The Birds of America was Audubon’s life-long passion. He studied hundreds and hundreds of American bird species and illustrated them in a more realistic way than other artists were doing at the time. What does this mean? What does it mean to be more realistic? First, it means that Audubon recorded birds directly in their natural habitats. Second, it means he portrayed birds as if they were caught in motion—feeding and hunting—instead of in unnatural, rigid poses. Audubon was very ambitious. He traveled on a flat boat down the Ohio and Mississippi rivers to New Orleans and on to the Florida Keys and back through Arkansas. He traveled as far north as Canada and as far west as Texas. He cut quite a figure with his long flowing hair that he slicked back with bear grease. He wore moccasins and a buckskin suit, and he knew many Indian war cries. He also wore a buffalo horn filled with gunpowder, a butcher knife and a tomahawk on his belt. Remember—our country during Audubon’s lifetime (1785-1851) was a frontier, and Audubon was a true frontiersman.

Do you wonder how Audubon made his prints? First he took detailed field notes. He positioned birds in natural positions with wire and made a drawing of each bird on a large sheet of paper. He then made a watercolor over the drawing. He sent the watercolors to printmakers in London. Sometimes he didn’t complete all the details but sent instructions. He often added collage to drawings if he wished to add a bird that he had already made, for example. He added oil, pastel, and sometimes a glaze of gum to his watercolors to add more detail. Once in London, the printmakers used a tracing process to make the prints. They engraved or cut the drawings into copper metal plates with a special tool. They also etched drawings into the copper metal plates with acid. The plates were then covered with ink, and papers were pressed against the metal plates and run through a press, and prints or impressions of the drawings were made. Then the prints were hand colored.

Each print tells the size, color, behavior and habitat of each bird. So they are more than beautiful, they are scientific documents. They also are big! They are big, because Audubon wanted to paint all the birds life size and show large specimens such as the bald eagle and wild turkey. You may be interested to know that Benjamin Franklin, who was a leader of the American War of Independence (1775-1783) and one of the Founding Fathers of the United States, wanted our national bird to be the wild turkey. But the impressive bald eagle, a bird of prey found in North America, became our national bird instead. Here is Audubon’s print of the bald eagle. Bald eagles have white heads. For the American colonists who lived many years ago, the bald eagle became a symbol of their courage and perseverance. It reminded them that all men are created equal and that they had certain rights among which were “Life, Liberty, and the pursuit of Happiness.” The bald eagle remains a powerful symbol for us today!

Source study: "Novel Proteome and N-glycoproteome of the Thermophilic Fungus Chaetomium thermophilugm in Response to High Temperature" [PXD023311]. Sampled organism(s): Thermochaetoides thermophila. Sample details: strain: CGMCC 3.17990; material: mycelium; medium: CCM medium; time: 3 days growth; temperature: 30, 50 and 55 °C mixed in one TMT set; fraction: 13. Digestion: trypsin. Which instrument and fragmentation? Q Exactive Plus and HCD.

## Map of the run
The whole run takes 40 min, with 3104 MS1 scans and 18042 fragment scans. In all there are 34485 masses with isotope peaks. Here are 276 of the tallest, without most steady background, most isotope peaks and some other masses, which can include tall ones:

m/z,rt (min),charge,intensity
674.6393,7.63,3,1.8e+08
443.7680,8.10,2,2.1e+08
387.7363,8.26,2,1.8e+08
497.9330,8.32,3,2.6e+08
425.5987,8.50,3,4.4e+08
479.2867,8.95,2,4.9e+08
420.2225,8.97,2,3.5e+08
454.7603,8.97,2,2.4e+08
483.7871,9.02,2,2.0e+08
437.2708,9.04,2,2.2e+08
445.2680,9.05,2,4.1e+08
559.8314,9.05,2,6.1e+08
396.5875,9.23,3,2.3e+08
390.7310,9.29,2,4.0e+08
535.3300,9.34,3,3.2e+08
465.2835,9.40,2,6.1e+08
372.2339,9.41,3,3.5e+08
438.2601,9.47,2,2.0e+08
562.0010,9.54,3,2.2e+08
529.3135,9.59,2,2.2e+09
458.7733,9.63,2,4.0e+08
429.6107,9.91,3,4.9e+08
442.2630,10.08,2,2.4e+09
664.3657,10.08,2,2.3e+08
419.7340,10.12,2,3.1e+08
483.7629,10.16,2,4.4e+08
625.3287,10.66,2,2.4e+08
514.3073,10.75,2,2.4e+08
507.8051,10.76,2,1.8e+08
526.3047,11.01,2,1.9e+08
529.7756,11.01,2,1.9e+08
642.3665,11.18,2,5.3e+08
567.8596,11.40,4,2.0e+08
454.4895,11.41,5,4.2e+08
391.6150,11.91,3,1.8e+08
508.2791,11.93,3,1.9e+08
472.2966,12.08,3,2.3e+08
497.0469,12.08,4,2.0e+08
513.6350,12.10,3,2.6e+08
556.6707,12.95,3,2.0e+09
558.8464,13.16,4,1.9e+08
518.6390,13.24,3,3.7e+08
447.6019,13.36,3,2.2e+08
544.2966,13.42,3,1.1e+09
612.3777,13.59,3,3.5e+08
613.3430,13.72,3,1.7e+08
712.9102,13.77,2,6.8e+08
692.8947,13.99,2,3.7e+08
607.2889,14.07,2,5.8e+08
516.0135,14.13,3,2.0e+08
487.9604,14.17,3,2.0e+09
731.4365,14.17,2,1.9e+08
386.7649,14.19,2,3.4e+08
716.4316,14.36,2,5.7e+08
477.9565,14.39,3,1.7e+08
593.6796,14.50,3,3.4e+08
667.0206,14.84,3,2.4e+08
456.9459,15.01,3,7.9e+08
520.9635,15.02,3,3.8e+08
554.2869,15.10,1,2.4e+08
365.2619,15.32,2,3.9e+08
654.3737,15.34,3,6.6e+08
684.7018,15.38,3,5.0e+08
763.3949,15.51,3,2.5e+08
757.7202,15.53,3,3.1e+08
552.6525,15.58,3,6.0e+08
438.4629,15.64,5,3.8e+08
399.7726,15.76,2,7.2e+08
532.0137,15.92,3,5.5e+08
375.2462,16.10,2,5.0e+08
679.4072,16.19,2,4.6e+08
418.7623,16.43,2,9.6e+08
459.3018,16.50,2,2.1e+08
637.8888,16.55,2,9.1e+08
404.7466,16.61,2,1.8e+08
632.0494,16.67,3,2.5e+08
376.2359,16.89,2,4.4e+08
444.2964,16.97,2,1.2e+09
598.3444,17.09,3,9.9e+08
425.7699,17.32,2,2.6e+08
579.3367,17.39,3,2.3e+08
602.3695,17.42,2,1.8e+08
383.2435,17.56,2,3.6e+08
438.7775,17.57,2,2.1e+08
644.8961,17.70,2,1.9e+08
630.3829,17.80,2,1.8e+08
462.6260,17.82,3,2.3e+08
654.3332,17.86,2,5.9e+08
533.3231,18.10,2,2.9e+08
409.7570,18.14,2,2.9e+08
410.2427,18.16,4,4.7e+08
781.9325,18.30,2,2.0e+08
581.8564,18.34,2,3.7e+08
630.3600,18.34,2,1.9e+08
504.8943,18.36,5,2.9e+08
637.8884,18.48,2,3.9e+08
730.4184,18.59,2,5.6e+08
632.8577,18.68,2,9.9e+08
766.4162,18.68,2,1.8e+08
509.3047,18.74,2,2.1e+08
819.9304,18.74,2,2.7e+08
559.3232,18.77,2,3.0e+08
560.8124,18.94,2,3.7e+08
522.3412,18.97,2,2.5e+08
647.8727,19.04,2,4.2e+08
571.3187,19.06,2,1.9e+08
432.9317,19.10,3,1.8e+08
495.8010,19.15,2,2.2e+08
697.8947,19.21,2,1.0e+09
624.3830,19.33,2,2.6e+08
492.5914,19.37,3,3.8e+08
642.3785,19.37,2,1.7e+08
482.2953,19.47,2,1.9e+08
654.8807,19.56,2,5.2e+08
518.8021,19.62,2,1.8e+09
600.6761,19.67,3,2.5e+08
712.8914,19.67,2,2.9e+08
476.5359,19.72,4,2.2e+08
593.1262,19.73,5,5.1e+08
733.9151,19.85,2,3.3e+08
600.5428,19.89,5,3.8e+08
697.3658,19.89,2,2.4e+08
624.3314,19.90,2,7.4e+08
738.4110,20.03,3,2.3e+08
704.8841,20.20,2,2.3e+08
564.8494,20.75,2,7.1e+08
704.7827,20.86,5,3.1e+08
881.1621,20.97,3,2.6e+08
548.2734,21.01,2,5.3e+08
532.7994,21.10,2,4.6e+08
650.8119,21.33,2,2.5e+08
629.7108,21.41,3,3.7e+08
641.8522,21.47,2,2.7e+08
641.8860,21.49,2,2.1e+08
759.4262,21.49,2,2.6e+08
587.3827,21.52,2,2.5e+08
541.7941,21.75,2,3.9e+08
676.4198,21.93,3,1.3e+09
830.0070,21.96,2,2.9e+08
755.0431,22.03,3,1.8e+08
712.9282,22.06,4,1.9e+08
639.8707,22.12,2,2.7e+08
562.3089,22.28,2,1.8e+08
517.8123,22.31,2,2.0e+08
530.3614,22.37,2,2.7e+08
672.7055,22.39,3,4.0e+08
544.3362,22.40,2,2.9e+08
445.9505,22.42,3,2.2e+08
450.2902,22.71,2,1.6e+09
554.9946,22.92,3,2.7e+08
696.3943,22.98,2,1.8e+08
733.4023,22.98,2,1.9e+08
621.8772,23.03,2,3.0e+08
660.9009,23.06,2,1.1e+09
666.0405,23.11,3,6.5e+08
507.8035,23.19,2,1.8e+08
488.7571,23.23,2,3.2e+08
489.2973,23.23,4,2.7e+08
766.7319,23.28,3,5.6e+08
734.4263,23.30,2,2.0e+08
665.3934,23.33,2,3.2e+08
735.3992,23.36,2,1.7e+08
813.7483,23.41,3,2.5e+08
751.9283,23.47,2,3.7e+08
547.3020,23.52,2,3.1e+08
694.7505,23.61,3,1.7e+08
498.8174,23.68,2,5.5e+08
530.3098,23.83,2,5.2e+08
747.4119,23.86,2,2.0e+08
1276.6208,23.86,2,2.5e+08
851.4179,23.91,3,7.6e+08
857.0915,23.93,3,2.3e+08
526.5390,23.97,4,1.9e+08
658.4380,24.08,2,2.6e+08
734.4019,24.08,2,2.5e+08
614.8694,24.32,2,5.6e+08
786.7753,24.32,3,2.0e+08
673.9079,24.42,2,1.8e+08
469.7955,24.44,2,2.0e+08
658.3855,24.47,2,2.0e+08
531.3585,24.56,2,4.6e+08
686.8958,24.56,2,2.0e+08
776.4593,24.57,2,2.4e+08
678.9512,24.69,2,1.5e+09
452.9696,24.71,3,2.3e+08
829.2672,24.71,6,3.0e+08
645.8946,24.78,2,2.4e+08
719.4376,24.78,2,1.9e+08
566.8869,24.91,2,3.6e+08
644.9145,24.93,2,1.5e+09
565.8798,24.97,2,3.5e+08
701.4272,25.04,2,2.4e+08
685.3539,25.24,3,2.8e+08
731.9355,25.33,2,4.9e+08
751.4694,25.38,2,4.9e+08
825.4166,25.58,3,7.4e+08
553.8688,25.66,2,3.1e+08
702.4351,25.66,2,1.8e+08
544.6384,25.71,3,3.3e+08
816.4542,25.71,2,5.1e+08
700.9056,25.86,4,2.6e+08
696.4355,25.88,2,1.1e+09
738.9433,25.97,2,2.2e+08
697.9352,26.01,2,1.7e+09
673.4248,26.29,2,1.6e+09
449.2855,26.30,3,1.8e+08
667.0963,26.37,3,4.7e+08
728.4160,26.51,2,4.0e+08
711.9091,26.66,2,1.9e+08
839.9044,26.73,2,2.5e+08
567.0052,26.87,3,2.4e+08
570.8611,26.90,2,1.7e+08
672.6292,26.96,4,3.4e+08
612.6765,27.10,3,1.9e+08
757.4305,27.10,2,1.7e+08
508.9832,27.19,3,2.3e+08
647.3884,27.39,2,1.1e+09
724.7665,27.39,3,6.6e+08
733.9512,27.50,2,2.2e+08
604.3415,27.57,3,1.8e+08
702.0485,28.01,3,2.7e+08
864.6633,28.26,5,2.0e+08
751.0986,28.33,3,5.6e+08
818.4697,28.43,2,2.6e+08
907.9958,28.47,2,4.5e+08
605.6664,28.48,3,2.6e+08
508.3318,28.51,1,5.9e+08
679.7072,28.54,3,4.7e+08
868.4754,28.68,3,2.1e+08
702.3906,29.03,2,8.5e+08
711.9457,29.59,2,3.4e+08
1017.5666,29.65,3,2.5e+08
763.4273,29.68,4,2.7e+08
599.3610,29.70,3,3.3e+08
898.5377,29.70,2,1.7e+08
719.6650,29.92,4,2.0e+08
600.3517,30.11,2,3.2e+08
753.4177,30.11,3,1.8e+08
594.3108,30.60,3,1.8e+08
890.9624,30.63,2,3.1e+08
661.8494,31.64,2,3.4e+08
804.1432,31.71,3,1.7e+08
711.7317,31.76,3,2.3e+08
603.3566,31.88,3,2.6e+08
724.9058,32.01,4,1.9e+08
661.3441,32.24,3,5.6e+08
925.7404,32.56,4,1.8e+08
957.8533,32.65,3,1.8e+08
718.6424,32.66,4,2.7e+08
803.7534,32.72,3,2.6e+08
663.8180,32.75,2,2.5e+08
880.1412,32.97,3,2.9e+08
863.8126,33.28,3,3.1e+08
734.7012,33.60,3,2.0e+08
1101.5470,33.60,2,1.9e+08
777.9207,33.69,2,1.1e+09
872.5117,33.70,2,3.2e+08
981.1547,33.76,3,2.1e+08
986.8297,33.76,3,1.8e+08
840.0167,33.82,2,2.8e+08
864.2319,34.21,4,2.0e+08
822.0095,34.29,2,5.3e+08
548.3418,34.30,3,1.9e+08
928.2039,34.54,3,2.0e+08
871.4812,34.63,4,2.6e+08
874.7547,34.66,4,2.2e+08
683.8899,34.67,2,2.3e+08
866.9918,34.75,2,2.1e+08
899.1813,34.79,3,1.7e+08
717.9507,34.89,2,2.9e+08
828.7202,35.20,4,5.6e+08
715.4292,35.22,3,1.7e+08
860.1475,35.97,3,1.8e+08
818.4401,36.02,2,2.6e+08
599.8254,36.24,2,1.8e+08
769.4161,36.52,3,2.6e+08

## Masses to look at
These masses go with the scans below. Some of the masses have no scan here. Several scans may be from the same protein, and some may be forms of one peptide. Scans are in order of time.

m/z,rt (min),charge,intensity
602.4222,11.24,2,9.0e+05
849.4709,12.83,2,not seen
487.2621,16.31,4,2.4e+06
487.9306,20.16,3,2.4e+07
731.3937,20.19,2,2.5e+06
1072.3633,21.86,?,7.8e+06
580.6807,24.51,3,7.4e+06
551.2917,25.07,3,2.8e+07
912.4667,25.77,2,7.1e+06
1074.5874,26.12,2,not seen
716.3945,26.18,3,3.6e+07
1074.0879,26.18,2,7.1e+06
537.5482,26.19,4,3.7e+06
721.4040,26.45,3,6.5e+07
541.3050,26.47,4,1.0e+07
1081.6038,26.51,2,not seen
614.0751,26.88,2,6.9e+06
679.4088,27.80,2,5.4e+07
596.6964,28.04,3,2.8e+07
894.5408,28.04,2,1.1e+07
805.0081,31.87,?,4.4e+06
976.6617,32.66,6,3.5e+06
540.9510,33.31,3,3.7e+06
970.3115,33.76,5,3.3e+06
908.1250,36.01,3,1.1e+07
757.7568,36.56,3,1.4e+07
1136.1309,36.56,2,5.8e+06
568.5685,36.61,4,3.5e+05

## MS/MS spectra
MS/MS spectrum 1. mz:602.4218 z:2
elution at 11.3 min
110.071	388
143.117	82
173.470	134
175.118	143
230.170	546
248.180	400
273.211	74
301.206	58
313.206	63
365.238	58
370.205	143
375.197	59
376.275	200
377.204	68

Plate 31 of Birds of America by John James Audubon depicting White-headed Eagle

Plate 31 of Birds of America by John James Audubon depicting White-headed Eagle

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Would you like to see The Birds of America in person? All you have to do is visit the North Carolina Museum of Art in Raleigh, North Carolina. The four-volumes of The Birds of America are in the Audubon gallery at the museum. Or perhaps you would like a tour. Tours of the collection are given daily, except for Monday when the museum is closed to the public. If you prefer, you can contact the museum ahead of time and arrange for you and your friends to have a private tour. I’m sure a docent at the museum would be happy to show you and your friends The Birds of America and many other works of art. Whether you visit the museum on your own or have a tour with a docent, it will be well worth your time!